Last week, John Morton, the Director of Immigration and Customs Enforcement (ICE) reminded its officials that they have a duty and obligation to use good judgment in the prosecution of immigration cases. Even though this memo does not change the law in any way, nor does it end the controversial Secure Communities program, it does serve as a much-needed guide for officials with regards to how, when and why to exercise prosecutorial discretion in immigration cases. This memo offers a synthesis of the nature of prosecutorial discretion, when it can be exercised and what kind of factors should be taken into account, while also listing a concrete framework for guiding decision-making.
In the memo, Mr. Morton states that it should never be assumed that officials are powerless in affecting the outcome of a case. Instead, he points our the fact that individual officials and attorneys both have the authority to determine whether or not the positive outcomes in a given case outweigh the value of prosecuting that case. In fact, the memo urges each official to use this discretion in each of the cases handled regardless of whether it is explicitly solicited by an immigrant or an attorney. The memo also reiterates the need to triage cases based on ICE priorities, emphasizing the goal of utilizing limited resources to go after those cases of individuals whose activities pose a threat of harm to the country and those who live in it.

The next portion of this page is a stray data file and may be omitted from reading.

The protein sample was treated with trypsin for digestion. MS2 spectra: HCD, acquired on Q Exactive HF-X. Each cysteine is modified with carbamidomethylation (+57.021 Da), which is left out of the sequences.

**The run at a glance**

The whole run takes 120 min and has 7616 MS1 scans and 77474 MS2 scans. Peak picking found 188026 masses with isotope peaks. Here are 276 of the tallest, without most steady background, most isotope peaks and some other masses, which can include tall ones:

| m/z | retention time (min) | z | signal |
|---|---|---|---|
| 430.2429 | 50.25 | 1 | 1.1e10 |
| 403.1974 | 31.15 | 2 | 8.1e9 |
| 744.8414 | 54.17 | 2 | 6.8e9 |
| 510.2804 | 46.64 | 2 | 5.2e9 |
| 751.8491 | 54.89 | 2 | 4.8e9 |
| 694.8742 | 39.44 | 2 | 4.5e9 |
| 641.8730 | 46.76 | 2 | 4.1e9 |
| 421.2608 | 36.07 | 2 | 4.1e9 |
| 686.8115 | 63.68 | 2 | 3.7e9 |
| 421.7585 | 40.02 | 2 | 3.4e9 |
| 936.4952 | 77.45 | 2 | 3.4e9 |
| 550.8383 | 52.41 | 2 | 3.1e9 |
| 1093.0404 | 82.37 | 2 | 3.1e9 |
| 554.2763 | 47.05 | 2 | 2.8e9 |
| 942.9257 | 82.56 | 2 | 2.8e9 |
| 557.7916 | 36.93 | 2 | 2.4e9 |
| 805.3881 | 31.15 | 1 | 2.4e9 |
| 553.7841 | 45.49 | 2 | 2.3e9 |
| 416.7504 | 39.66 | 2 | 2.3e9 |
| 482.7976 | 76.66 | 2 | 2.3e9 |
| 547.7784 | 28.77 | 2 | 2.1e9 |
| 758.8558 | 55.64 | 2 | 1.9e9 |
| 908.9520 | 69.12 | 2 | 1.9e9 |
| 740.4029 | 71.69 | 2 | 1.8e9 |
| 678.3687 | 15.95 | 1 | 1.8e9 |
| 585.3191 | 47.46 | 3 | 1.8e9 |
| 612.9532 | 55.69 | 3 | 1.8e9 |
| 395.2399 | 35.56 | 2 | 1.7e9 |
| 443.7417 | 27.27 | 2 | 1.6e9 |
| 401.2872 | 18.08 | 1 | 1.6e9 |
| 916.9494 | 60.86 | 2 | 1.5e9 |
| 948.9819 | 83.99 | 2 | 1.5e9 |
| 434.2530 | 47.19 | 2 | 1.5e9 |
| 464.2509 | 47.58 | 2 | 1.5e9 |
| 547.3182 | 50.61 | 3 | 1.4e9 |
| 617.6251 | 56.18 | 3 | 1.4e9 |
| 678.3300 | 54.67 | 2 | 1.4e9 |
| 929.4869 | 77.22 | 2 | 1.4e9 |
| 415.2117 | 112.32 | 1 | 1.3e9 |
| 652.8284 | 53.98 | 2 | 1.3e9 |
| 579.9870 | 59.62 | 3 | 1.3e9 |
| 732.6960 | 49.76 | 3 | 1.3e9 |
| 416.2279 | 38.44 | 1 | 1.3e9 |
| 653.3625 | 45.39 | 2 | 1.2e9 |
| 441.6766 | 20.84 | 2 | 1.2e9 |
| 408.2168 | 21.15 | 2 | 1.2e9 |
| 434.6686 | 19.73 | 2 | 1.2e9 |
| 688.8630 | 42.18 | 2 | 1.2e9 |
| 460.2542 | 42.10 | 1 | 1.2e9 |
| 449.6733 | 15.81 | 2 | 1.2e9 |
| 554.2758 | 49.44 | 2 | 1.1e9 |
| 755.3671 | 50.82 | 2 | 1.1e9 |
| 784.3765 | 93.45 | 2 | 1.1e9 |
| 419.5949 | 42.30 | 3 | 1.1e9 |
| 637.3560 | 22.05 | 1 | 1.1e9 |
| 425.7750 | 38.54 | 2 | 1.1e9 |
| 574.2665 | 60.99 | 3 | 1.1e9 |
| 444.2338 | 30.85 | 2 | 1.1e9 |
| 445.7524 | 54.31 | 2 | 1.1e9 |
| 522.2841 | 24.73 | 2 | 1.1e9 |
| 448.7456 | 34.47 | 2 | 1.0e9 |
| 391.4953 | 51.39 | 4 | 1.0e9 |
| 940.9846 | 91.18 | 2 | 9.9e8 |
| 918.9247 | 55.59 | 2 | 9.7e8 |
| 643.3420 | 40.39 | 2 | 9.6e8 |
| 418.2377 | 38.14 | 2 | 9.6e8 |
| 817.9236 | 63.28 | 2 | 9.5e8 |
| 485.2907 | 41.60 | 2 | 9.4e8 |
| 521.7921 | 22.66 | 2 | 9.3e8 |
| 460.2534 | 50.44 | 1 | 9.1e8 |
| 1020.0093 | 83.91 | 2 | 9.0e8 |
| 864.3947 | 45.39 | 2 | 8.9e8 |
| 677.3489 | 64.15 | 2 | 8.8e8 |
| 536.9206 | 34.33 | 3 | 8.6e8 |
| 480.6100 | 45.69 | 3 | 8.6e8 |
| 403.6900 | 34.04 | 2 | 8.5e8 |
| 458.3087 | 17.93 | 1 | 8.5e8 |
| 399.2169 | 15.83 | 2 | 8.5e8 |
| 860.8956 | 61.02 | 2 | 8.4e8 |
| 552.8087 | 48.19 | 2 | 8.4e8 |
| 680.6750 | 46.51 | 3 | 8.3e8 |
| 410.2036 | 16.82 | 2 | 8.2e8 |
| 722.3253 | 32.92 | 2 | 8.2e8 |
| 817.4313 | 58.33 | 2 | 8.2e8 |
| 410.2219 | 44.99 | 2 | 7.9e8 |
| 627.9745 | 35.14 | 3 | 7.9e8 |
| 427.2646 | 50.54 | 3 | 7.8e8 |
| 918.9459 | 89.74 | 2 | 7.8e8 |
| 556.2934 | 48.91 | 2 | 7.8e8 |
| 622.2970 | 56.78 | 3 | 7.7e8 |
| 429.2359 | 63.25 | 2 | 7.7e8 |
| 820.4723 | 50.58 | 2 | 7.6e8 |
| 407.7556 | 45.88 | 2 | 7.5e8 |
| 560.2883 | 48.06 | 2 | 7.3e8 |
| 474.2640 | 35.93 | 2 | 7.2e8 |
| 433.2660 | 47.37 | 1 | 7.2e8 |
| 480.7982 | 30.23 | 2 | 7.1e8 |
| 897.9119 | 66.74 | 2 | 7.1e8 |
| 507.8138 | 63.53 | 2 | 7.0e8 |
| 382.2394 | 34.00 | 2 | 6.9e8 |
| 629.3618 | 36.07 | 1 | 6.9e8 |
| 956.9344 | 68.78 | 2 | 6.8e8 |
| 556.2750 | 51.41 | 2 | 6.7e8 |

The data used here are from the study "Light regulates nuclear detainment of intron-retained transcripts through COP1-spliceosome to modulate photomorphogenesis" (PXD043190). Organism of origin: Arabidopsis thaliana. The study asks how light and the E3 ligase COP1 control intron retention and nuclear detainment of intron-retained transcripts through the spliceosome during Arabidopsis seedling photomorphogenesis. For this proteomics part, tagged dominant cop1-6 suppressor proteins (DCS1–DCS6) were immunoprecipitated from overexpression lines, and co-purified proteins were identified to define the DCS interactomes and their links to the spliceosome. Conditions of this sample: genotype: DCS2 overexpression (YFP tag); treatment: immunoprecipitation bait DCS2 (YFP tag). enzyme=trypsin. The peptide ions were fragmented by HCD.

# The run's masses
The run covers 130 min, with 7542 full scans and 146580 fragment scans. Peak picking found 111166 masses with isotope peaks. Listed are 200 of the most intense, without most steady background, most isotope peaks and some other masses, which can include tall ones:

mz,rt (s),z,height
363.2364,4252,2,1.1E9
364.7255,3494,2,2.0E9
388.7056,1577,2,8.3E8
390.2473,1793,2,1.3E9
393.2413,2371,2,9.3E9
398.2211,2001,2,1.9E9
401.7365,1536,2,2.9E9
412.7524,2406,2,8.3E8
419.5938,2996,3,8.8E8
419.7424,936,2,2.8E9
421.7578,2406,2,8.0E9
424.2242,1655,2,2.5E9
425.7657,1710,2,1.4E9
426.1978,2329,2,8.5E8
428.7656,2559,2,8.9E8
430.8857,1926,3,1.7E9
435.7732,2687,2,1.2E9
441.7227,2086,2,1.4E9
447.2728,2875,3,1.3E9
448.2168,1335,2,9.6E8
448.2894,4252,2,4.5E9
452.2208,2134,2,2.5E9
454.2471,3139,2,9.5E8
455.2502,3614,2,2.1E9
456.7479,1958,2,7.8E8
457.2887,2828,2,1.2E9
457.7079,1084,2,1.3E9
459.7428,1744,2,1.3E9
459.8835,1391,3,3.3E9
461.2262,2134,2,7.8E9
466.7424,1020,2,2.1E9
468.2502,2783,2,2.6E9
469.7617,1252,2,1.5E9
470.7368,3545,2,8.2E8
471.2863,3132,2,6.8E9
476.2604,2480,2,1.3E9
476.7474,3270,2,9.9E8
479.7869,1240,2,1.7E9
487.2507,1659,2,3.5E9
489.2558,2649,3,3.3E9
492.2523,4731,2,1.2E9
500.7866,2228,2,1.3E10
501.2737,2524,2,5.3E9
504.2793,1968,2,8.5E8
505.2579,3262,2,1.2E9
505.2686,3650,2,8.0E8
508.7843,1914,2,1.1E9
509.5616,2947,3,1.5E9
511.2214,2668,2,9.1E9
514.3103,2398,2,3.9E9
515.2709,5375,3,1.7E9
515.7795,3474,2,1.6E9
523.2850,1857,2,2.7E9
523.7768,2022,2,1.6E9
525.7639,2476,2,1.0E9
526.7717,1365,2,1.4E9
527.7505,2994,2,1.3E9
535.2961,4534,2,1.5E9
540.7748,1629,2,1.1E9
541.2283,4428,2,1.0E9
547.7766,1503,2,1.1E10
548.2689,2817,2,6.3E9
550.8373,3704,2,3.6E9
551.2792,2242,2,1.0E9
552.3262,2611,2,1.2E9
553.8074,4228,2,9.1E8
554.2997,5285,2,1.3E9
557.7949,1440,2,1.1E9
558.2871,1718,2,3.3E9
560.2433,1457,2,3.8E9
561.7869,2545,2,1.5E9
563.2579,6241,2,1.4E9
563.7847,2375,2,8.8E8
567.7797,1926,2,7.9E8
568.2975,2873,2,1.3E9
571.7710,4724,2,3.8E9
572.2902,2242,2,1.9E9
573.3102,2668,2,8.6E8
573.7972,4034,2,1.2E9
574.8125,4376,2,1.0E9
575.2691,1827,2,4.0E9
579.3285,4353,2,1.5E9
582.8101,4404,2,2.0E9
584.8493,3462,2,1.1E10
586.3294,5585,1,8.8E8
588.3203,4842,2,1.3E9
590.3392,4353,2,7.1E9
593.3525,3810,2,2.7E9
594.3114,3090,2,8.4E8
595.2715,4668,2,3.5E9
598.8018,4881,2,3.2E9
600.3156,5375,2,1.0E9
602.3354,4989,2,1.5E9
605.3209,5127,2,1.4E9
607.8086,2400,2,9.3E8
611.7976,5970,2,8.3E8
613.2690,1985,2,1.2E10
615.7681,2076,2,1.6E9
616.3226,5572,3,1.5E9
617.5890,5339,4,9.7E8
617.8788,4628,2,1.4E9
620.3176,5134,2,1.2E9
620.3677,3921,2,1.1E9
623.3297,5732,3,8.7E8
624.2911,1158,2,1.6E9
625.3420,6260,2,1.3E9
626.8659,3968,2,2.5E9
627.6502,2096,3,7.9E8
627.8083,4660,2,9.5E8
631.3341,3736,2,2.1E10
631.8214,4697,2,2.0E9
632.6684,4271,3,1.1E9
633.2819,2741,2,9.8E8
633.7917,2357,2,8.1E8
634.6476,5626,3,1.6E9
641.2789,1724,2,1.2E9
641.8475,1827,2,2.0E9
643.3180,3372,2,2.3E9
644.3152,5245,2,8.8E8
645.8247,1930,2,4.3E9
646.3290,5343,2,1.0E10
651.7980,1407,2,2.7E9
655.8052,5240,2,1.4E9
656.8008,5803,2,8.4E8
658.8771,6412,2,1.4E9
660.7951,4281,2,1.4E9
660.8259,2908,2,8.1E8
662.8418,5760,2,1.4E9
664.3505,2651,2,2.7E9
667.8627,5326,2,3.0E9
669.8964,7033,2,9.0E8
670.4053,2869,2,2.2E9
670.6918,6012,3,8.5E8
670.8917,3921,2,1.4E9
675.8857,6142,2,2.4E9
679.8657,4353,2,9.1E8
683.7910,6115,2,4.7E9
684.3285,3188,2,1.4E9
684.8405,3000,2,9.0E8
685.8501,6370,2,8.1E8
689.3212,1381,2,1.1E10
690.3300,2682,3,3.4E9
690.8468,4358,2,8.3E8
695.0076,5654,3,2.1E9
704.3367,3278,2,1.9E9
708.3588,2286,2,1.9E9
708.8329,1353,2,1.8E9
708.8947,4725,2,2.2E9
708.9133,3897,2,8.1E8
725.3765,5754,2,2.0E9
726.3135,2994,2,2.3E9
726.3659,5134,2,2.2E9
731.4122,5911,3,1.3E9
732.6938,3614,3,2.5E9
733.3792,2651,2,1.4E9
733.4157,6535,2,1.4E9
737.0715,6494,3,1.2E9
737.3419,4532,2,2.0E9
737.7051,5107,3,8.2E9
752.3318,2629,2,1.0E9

The memo lists 19 factors that should be thought of as red flags in a case, indicating the need to look and think carefully about whether it makes sense to go forward. This non-exhaustive list of special factors include whether the person is a veteran or related to someone in the military, came to the United States at a young age, is pregnant or nursing, has serious physical or mental disability, is very young or very old, or has a serious health problem. Consequently, this memo will have a profound effect on DREAM Act candidates since they may fit under many of these categories, while it is also likely to have a significant effect on vulnerable non-citizens and immigrant groups, and military families as well.
While the affected immigrants would currently not have any legal relief, this new direction makes it clear that they should not be targeted and their cases should not be pursued for removal proceedings, or deportation. By articulating the kind of factors that should go into the decision-making, the Obama Administration via ICE, is making clear its priorities and signaling the types of cases that merit an individualized assessment. As such, this is a long overdue contribution to smart immigration enforcement.
The challenge will come when ICE attorneys, agents, and other officials are reminded of this memo and asked to follow its guidelines.